The B.C. government’s oil and gas royalties have dropped substantially over the past 10 years. The reason for the decline has more to do with natural gas prices than credits.
Natural gas prices have fallen to about one-quarter what they were in 2008, thanks to the abundance unlocked by unconventional extraction – horizontal drilling and hydraulic fracturing – in North America.
Indeed, the main rationale for developing an LNG industry in B.C. is to provide new markets for the province’s massive reserves of natural gas. It is assumed that those new markets will lift Canadian natural gas prices and increase royalty payments to the government.
More importantly, an LNG industry would generate new jobs and tax revenue. The Impact Assessment Agency of Canada calculated that the $40 billion LNG Canada project alone would generate up to $22 billion in tax revenue for the B.C. government over a 40-year period.
Determining what constitutes a subsidy can be tricky. And it can be difficult to determine if eliminating subsidies in one jurisdiction would create a disadvantage for producers compared with rivals in competing jurisdictions, resulting in “leakage.”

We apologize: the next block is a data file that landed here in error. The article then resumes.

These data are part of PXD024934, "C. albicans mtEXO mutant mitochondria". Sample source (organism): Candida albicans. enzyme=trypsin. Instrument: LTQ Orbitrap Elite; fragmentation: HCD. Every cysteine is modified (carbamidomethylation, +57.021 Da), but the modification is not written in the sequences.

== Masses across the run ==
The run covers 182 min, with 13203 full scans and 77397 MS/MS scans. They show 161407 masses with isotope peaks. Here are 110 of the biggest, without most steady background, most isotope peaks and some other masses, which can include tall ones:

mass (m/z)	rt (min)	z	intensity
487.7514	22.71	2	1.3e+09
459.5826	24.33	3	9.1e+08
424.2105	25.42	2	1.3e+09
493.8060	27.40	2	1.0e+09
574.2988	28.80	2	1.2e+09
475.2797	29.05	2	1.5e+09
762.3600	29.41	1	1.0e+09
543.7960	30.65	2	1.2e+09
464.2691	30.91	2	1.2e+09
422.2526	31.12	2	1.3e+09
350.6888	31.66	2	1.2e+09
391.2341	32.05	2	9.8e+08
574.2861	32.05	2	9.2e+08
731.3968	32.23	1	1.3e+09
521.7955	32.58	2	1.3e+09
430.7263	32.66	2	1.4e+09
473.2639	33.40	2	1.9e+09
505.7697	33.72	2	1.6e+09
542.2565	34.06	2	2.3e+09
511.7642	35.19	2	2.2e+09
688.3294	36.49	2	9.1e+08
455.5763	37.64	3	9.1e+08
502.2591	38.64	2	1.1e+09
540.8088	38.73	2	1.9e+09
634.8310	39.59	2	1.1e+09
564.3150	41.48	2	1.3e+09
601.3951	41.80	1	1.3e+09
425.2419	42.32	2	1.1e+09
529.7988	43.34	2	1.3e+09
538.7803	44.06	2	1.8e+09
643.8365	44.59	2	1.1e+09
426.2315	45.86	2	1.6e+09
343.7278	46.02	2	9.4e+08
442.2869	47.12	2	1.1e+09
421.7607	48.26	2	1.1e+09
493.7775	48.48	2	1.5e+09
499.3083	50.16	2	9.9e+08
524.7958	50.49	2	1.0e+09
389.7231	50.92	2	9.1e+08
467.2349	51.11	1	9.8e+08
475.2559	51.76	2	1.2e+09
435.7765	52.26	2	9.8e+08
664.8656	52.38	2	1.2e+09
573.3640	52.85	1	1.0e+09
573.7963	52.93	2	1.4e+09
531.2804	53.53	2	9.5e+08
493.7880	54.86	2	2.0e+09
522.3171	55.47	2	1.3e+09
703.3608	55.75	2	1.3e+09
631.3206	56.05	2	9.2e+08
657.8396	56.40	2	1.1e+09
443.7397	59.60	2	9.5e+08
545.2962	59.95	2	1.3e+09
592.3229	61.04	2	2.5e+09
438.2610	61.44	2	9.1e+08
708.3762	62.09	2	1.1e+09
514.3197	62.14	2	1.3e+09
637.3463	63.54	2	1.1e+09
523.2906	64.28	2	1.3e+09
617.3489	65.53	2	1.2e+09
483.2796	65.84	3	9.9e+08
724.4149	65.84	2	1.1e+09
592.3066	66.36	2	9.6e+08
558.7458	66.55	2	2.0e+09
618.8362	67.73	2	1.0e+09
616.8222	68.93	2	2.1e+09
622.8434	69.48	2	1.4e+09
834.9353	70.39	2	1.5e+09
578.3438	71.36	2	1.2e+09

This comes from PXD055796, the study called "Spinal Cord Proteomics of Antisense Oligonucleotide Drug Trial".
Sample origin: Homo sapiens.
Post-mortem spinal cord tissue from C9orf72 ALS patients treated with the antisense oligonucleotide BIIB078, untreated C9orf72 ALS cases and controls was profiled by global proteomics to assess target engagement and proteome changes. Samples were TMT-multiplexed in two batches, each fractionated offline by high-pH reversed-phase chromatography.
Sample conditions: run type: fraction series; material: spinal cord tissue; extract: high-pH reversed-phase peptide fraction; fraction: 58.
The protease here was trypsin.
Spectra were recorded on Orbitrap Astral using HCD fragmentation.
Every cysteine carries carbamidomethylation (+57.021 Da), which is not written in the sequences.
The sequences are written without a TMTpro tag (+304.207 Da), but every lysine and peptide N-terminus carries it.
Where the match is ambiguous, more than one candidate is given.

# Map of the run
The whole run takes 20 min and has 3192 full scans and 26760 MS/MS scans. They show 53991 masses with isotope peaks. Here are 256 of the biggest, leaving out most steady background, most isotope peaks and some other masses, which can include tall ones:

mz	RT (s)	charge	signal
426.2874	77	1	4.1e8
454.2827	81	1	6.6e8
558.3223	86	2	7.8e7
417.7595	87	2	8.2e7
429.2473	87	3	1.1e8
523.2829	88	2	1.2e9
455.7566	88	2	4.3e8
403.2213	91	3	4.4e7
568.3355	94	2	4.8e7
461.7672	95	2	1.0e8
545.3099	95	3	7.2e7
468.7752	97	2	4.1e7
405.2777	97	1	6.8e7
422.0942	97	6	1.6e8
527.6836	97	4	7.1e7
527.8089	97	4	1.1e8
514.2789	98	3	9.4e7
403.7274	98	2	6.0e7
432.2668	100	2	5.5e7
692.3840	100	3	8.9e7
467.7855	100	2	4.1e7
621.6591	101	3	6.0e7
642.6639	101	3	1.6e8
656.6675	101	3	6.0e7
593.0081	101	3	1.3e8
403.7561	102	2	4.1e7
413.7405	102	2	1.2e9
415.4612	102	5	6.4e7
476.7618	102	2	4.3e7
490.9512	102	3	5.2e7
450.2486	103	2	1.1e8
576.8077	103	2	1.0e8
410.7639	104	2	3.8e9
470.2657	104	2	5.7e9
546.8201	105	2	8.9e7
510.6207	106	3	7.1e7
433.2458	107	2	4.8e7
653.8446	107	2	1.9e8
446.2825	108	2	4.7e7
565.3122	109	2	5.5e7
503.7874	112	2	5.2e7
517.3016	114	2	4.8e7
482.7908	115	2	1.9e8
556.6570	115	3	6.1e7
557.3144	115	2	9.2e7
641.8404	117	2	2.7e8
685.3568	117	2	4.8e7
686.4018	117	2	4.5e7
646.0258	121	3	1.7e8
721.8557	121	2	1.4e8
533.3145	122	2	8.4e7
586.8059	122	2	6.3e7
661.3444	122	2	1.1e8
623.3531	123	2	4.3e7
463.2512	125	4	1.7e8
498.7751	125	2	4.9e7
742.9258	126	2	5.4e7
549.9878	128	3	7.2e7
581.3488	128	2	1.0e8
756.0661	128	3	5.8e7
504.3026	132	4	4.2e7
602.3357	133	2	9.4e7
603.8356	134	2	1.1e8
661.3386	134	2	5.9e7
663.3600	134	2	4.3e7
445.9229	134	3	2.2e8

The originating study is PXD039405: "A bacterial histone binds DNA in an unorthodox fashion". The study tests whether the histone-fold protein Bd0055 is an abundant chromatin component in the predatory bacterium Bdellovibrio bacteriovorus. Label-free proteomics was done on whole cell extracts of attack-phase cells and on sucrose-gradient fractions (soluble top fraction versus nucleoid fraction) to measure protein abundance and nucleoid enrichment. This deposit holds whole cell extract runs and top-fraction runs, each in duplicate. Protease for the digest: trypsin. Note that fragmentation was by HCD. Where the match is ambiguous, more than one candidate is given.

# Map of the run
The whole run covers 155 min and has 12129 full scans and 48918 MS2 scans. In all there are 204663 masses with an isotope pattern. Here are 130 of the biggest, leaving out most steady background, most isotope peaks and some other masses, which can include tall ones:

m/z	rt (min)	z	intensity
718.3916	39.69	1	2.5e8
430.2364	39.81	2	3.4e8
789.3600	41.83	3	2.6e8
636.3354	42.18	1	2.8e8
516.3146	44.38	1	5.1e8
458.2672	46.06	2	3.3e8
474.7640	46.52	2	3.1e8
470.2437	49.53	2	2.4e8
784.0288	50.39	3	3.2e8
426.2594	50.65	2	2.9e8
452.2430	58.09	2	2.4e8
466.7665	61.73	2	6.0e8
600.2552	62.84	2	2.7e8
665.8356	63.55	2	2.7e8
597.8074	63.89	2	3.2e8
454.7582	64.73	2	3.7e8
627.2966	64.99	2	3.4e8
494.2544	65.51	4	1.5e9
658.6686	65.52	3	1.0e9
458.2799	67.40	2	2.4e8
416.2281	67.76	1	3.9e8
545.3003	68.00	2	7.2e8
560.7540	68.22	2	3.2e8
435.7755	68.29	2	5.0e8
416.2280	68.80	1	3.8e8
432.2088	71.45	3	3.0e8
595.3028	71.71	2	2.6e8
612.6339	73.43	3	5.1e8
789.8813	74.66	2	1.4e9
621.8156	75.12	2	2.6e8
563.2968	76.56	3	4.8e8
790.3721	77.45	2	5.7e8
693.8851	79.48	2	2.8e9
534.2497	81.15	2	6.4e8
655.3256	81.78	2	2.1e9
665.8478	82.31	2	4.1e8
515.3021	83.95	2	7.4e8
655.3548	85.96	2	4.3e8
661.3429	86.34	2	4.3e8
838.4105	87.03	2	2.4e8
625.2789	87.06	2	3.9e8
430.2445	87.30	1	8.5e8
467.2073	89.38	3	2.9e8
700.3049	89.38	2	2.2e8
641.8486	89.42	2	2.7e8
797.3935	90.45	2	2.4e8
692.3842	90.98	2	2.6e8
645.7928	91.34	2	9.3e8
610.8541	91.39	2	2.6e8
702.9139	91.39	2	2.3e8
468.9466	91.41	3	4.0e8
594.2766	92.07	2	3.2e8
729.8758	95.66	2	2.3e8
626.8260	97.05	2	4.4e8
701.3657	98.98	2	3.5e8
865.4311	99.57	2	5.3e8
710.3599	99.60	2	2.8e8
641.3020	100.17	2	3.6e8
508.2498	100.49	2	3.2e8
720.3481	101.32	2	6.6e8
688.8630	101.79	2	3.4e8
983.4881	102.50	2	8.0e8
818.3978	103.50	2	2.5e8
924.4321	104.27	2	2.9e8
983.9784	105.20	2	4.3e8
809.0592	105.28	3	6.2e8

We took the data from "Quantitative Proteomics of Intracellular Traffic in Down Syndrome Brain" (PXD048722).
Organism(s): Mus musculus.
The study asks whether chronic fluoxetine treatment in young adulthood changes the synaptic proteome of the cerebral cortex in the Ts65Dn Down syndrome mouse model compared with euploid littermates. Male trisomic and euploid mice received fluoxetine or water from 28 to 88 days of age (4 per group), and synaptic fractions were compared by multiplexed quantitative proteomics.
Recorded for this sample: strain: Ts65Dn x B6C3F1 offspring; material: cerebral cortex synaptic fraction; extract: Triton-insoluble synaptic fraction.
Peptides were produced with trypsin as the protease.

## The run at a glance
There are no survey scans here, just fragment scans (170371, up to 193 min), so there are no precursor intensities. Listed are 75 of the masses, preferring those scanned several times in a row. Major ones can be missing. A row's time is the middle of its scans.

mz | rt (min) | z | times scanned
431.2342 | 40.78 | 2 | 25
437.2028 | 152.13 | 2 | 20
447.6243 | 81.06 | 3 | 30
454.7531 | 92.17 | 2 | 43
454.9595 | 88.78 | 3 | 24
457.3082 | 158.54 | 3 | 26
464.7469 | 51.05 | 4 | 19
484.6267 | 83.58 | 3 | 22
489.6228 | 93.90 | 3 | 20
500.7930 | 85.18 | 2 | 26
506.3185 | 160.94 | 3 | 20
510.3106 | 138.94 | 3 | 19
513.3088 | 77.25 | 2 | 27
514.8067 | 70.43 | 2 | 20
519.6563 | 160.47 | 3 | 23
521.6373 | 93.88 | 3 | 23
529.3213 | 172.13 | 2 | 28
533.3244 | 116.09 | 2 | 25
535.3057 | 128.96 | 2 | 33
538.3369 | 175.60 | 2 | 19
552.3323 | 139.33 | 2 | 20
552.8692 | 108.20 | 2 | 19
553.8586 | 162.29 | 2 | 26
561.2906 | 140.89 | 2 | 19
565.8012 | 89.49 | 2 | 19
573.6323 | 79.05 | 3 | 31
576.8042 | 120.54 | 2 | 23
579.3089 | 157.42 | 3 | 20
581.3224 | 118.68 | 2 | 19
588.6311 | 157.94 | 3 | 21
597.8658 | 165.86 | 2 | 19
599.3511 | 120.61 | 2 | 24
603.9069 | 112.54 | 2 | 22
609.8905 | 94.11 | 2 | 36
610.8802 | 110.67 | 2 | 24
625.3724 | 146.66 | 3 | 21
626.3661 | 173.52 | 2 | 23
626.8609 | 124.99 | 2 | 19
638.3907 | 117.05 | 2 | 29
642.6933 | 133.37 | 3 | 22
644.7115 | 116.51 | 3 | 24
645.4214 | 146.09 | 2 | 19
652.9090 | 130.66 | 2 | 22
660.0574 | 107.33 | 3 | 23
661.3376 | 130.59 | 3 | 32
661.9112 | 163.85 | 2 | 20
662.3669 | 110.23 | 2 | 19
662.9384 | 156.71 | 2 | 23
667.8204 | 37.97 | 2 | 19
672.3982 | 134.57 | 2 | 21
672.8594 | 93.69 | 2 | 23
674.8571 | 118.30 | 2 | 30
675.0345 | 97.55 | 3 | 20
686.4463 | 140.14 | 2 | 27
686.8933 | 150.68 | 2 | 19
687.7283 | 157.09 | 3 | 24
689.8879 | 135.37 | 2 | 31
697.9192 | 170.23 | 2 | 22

Deep-well credits are offered in B.C. because of the high cost and technical challenges associated with unconventional drilling. Wells can be two to three kilometres deep and cost $4 million to $5 million each.
But oil and gas companies often tell investors that the B.C. Montney region is one of the most prolific and low-cost gas plays in North America, thanks to its abundance of valuable natural gas liquids such as condensate and propane.
Would they really flee B.C. if the deep-well credits were axed, especially now that new markets may be opening up for LNG?
Geoff Morrison, manager of B.C. operations for the Canadian Association of Petroleum Producers (CAPP), thinks they might. Producers could simply shift more production next door to Alberta.
“Is B.C.’s royalty regime competitive with other jurisdictions?” Morrison asked. “And the short answer is, without the royalty credits, they are not. You need the royalty credit system to be competitive with other jurisdictions.